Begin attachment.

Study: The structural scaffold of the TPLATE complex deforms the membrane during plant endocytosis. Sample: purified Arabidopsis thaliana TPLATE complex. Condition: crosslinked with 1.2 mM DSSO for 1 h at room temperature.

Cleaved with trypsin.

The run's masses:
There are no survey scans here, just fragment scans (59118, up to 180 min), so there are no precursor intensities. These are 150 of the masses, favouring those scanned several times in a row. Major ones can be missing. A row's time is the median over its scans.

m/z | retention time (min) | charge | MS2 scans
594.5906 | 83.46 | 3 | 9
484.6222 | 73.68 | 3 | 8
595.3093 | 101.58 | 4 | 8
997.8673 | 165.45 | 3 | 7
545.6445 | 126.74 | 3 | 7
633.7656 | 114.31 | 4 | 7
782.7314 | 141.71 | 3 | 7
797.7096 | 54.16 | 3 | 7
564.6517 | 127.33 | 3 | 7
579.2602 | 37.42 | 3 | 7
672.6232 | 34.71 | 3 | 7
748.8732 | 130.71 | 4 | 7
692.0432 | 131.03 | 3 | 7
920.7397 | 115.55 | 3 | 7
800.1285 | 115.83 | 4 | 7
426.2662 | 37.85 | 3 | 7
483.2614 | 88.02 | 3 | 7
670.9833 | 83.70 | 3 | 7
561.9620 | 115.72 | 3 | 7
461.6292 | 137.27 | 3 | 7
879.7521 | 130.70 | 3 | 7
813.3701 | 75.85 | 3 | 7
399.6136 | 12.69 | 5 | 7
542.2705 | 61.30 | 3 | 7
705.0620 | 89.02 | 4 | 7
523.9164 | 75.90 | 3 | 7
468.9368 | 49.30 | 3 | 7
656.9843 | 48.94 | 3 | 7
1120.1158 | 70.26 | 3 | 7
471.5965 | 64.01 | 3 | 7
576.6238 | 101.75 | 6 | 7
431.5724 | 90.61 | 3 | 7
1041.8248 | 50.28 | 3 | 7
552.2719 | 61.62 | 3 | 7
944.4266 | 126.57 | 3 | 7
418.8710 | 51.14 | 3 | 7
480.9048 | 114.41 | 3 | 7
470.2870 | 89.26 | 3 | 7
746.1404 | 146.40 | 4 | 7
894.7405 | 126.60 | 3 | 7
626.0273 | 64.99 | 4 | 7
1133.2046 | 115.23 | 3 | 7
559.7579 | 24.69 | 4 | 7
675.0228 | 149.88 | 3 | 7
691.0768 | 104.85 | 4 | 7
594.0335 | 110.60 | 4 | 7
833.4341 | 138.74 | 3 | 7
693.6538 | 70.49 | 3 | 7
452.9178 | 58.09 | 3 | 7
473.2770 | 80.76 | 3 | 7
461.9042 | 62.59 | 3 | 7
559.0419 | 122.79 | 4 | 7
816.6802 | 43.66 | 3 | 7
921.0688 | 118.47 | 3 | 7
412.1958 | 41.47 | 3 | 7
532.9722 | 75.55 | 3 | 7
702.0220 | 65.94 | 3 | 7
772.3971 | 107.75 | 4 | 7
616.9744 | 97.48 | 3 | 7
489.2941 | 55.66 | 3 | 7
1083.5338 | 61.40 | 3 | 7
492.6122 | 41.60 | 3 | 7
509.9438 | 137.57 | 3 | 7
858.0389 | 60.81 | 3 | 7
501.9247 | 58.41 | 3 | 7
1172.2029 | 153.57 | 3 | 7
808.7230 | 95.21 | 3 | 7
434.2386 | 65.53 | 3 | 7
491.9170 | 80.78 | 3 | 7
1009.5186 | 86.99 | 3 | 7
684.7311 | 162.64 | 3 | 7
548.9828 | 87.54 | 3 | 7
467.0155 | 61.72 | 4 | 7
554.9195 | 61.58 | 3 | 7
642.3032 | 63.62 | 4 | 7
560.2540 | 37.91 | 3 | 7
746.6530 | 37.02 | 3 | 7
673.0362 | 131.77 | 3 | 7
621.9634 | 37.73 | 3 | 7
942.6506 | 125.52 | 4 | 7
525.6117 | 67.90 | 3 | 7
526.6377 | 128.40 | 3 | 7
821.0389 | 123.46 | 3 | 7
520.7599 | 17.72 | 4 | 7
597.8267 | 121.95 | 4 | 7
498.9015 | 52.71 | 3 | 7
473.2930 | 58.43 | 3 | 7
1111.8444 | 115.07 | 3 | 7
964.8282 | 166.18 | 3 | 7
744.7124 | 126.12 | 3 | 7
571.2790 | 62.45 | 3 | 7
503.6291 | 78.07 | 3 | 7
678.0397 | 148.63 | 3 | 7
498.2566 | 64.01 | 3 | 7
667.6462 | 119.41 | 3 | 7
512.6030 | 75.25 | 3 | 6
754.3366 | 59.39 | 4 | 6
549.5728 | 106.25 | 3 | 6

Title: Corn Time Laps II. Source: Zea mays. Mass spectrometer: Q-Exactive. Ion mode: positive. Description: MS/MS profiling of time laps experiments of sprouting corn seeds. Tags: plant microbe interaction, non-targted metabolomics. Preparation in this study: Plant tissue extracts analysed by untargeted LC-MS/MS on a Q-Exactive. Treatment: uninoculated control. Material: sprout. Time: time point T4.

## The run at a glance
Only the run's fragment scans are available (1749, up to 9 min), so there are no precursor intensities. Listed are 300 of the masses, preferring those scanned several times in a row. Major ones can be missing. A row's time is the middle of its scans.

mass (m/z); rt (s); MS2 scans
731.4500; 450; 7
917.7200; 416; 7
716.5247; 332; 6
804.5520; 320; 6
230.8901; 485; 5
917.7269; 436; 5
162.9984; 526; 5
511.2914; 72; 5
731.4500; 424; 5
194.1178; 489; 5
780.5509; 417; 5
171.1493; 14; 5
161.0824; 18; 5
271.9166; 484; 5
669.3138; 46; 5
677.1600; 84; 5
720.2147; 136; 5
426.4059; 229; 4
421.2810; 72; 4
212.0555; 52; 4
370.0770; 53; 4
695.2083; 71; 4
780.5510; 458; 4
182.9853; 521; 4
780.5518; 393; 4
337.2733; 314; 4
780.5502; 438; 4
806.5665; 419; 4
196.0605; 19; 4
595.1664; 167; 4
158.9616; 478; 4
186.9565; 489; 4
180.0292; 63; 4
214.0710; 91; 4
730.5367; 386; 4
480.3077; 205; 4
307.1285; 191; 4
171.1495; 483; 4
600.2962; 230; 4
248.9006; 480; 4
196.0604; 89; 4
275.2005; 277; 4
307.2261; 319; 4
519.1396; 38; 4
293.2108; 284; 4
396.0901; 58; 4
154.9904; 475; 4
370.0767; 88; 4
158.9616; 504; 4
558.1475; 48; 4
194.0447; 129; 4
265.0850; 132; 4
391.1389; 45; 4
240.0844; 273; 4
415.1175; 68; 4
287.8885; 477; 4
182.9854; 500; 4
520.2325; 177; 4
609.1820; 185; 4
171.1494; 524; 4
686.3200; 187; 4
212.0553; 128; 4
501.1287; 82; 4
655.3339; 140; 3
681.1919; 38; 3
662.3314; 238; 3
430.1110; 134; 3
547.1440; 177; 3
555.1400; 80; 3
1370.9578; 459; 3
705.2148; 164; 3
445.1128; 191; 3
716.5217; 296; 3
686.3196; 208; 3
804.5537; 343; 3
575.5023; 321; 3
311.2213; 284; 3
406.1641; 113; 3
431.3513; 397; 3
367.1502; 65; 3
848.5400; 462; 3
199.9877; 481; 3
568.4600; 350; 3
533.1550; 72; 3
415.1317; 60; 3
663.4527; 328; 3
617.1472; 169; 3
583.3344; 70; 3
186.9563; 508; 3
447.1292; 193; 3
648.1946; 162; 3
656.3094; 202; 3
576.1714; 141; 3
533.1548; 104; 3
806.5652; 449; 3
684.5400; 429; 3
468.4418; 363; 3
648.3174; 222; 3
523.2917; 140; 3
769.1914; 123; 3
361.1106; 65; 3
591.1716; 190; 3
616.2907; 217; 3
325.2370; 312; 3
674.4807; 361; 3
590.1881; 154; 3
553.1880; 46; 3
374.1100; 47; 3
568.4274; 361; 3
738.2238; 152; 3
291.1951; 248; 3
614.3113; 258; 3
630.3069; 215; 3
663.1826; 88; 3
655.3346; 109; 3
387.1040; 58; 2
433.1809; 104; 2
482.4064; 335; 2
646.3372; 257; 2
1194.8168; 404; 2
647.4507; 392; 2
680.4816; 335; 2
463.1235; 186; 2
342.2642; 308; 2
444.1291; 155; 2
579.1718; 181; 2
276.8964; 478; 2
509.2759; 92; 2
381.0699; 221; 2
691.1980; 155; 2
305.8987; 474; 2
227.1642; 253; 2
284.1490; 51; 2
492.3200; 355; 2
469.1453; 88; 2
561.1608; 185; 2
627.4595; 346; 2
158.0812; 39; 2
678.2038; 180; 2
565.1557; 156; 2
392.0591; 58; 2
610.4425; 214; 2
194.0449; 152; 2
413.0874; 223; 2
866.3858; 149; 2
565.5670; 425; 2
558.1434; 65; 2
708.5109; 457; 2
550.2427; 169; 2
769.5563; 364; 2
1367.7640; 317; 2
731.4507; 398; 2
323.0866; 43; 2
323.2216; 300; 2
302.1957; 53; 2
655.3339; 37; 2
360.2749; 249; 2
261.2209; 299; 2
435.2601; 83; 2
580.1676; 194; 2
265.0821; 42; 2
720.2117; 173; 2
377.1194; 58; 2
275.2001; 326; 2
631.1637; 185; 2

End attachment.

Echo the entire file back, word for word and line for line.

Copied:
Study: The structural scaffold of the TPLATE complex deforms the membrane during plant endocytosis. Sample: purified Arabidopsis thaliana TPLATE complex. Condition: crosslinked with 1.2 mM DSSO for 1 h at room temperature.

Cleaved with trypsin.

The run's masses:
There are no survey scans here, just fragment scans (59118, up to 180 min), so there are no precursor intensities. These are 150 of the masses, favouring those scanned several times in a row. Major ones can be missing. A row's time is the median over its scans.

m/z | retention time (min) | charge | MS2 scans
594.5906 | 83.46 | 3 | 9
484.6222 | 73.68 | 3 | 8
595.3093 | 101.58 | 4 | 8
997.8673 | 165.45 | 3 | 7
545.6445 | 126.74 | 3 | 7
633.7656 | 114.31 | 4 | 7
782.7314 | 141.71 | 3 | 7
797.7096 | 54.16 | 3 | 7
564.6517 | 127.33 | 3 | 7
579.2602 | 37.42 | 3 | 7
672.6232 | 34.71 | 3 | 7
748.8732 | 130.71 | 4 | 7
692.0432 | 131.03 | 3 | 7
920.7397 | 115.55 | 3 | 7
800.1285 | 115.83 | 4 | 7
426.2662 | 37.85 | 3 | 7
483.2614 | 88.02 | 3 | 7
670.9833 | 83.70 | 3 | 7
561.9620 | 115.72 | 3 | 7
461.6292 | 137.27 | 3 | 7
879.7521 | 130.70 | 3 | 7
813.3701 | 75.85 | 3 | 7
399.6136 | 12.69 | 5 | 7
542.2705 | 61.30 | 3 | 7
705.0620 | 89.02 | 4 | 7
523.9164 | 75.90 | 3 | 7
468.9368 | 49.30 | 3 | 7
656.9843 | 48.94 | 3 | 7
1120.1158 | 70.26 | 3 | 7
471.5965 | 64.01 | 3 | 7
576.6238 | 101.75 | 6 | 7
431.5724 | 90.61 | 3 | 7
1041.8248 | 50.28 | 3 | 7
552.2719 | 61.62 | 3 | 7
944.4266 | 126.57 | 3 | 7
418.8710 | 51.14 | 3 | 7
480.9048 | 114.41 | 3 | 7
470.2870 | 89.26 | 3 | 7
746.1404 | 146.40 | 4 | 7
894.7405 | 126.60 | 3 | 7
626.0273 | 64.99 | 4 | 7
1133.2046 | 115.23 | 3 | 7
559.7579 | 24.69 | 4 | 7
675.0228 | 149.88 | 3 | 7
691.0768 | 104.85 | 4 | 7
594.0335 | 110.60 | 4 | 7
833.4341 | 138.74 | 3 | 7
693.6538 | 70.49 | 3 | 7
452.9178 | 58.09 | 3 | 7
473.2770 | 80.76 | 3 | 7
461.9042 | 62.59 | 3 | 7
559.0419 | 122.79 | 4 | 7
816.6802 | 43.66 | 3 | 7
921.0688 | 118.47 | 3 | 7
412.1958 | 41.47 | 3 | 7
532.9722 | 75.55 | 3 | 7
702.0220 | 65.94 | 3 | 7
772.3971 | 107.75 | 4 | 7
616.9744 | 97.48 | 3 | 7
489.2941 | 55.66 | 3 | 7
1083.5338 | 61.40 | 3 | 7
492.6122 | 41.60 | 3 | 7
509.9438 | 137.57 | 3 | 7
858.0389 | 60.81 | 3 | 7
501.9247 | 58.41 | 3 | 7
1172.2029 | 153.57 | 3 | 7
808.7230 | 95.21 | 3 | 7
434.2386 | 65.53 | 3 | 7
491.9170 | 80.78 | 3 | 7
1009.5186 | 86.99 | 3 | 7
684.7311 | 162.64 | 3 | 7
548.9828 | 87.54 | 3 | 7
467.0155 | 61.72 | 4 | 7
554.9195 | 61.58 | 3 | 7
642.3032 | 63.62 | 4 | 7
560.2540 | 37.91 | 3 | 7
746.6530 | 37.02 | 3 | 7
673.0362 | 131.77 | 3 | 7
621.9634 | 37.73 | 3 | 7
942.6506 | 125.52 | 4 | 7
525.6117 | 67.90 | 3 | 7
526.6377 | 128.40 | 3 | 7
821.0389 | 123.46 | 3 | 7
520.7599 | 17.72 | 4 | 7
597.8267 | 121.95 | 4 | 7
498.9015 | 52.71 | 3 | 7
473.2930 | 58.43 | 3 | 7
1111.8444 | 115.07 | 3 | 7
964.8282 | 166.18 | 3 | 7
744.7124 | 126.12 | 3 | 7
571.2790 | 62.45 | 3 | 7
503.6291 | 78.07 | 3 | 7
678.0397 | 148.63 | 3 | 7
498.2566 | 64.01 | 3 | 7
667.6462 | 119.41 | 3 | 7
512.6030 | 75.25 | 3 | 6
754.3366 | 59.39 | 4 | 6
549.5728 | 106.25 | 3 | 6

Title: Corn Time Laps II. Source: Zea mays. Mass spectrometer: Q-Exactive. Ion mode: positive. Description: MS/MS profiling of time laps experiments of sprouting corn seeds. Tags: plant microbe interaction, non-targted metabolomics. Preparation in this study: Plant tissue extracts analysed by untargeted LC-MS/MS on a Q-Exactive. Treatment: uninoculated control. Material: sprout. Time: time point T4.

## The run at a glance
Only the run's fragment scans are available (1749, up to 9 min), so there are no precursor intensities. Listed are 300 of the masses, preferring those scanned several times in a row. Major ones can be missing. A row's time is the middle of its scans.

mass (m/z); rt (s); MS2 scans
731.4500; 450; 7
917.7200; 416; 7
716.5247; 332; 6
804.5520; 320; 6
230.8901; 485; 5
917.7269; 436; 5
162.9984; 526; 5
511.2914; 72; 5
731.4500; 424; 5
194.1178; 489; 5
780.5509; 417; 5
171.1493; 14; 5
161.0824; 18; 5
271.9166; 484; 5
669.3138; 46; 5
677.1600; 84; 5
720.2147; 136; 5
426.4059; 229; 4
421.2810; 72; 4
212.0555; 52; 4
370.0770; 53; 4
695.2083; 71; 4
780.5510; 458; 4
182.9853; 521; 4
780.5518; 393; 4
337.2733; 314; 4
780.5502; 438; 4
806.5665; 419; 4
196.0605; 19; 4
595.1664; 167; 4
158.9616; 478; 4
186.9565; 489; 4
180.0292; 63; 4
214.0710; 91; 4
730.5367; 386; 4
480.3077; 205; 4
307.1285; 191; 4
171.1495; 483; 4
600.2962; 230; 4
248.9006; 480; 4
196.0604; 89; 4
275.2005; 277; 4
307.2261; 319; 4
519.1396; 38; 4
293.2108; 284; 4
396.0901; 58; 4
154.9904; 475; 4
370.0767; 88; 4
158.9616; 504; 4
558.1475; 48; 4
194.0447; 129; 4
265.0850; 132; 4
391.1389; 45; 4
240.0844; 273; 4
415.1175; 68; 4
287.8885; 477; 4
182.9854; 500; 4
520.2325; 177; 4
609.1820; 185; 4
171.1494; 524; 4
686.3200; 187; 4
212.0553; 128; 4
501.1287; 82; 4
655.3339; 140; 3
681.1919; 38; 3
662.3314; 238; 3
430.1110; 134; 3
547.1440; 177; 3
555.1400; 80; 3
1370.9578; 459; 3
705.2148; 164; 3
445.1128; 191; 3
716.5217; 296; 3
686.3196; 208; 3
804.5537; 343; 3
575.5023; 321; 3
311.2213; 284; 3
406.1641; 113; 3
431.3513; 397; 3
367.1502; 65; 3
848.5400; 462; 3
199.9877; 481; 3
568.4600; 350; 3
533.1550; 72; 3
415.1317; 60; 3
663.4527; 328; 3
617.1472; 169; 3
583.3344; 70; 3
186.9563; 508; 3
447.1292; 193; 3
648.1946; 162; 3
656.3094; 202; 3
576.1714; 141; 3
533.1548; 104; 3
806.5652; 449; 3
684.5400; 429; 3
468.4418; 363; 3
648.3174; 222; 3
523.2917; 140; 3
769.1914; 123; 3
361.1106; 65; 3
591.1716; 190; 3
616.2907; 217; 3
325.2370; 312; 3
674.4807; 361; 3
590.1881; 154; 3
553.1880; 46; 3
374.1100; 47; 3
568.4274; 361; 3
738.2238; 152; 3
291.1951; 248; 3
614.3113; 258; 3
630.3069; 215; 3
663.1826; 88; 3
655.3346; 109; 3
387.1040; 58; 2
433.1809; 104; 2
482.4064; 335; 2
646.3372; 257; 2
1194.8168; 404; 2
647.4507; 392; 2
680.4816; 335; 2
463.1235; 186; 2
342.2642; 308; 2
444.1291; 155; 2
579.1718; 181; 2
276.8964; 478; 2
509.2759; 92; 2
381.0699; 221; 2
691.1980; 155; 2
305.8987; 474; 2
227.1642; 253; 2
284.1490; 51; 2
492.3200; 355; 2
469.1453; 88; 2
561.1608; 185; 2
627.4595; 346; 2
158.0812; 39; 2
678.2038; 180; 2
565.1557; 156; 2
392.0591; 58; 2
610.4425; 214; 2
194.0449; 152; 2
413.0874; 223; 2
866.3858; 149; 2
565.5670; 425; 2
558.1434; 65; 2
708.5109; 457; 2
550.2427; 169; 2
769.5563; 364; 2
1367.7640; 317; 2
731.4507; 398; 2
323.0866; 43; 2
323.2216; 300; 2
302.1957; 53; 2
655.3339; 37; 2
360.2749; 249; 2
261.2209; 299; 2
435.2601; 83; 2
580.1676; 194; 2
265.0821; 42; 2
720.2117; 173; 2
377.1194; 58; 2
275.2001; 326; 2
631.1637; 185; 2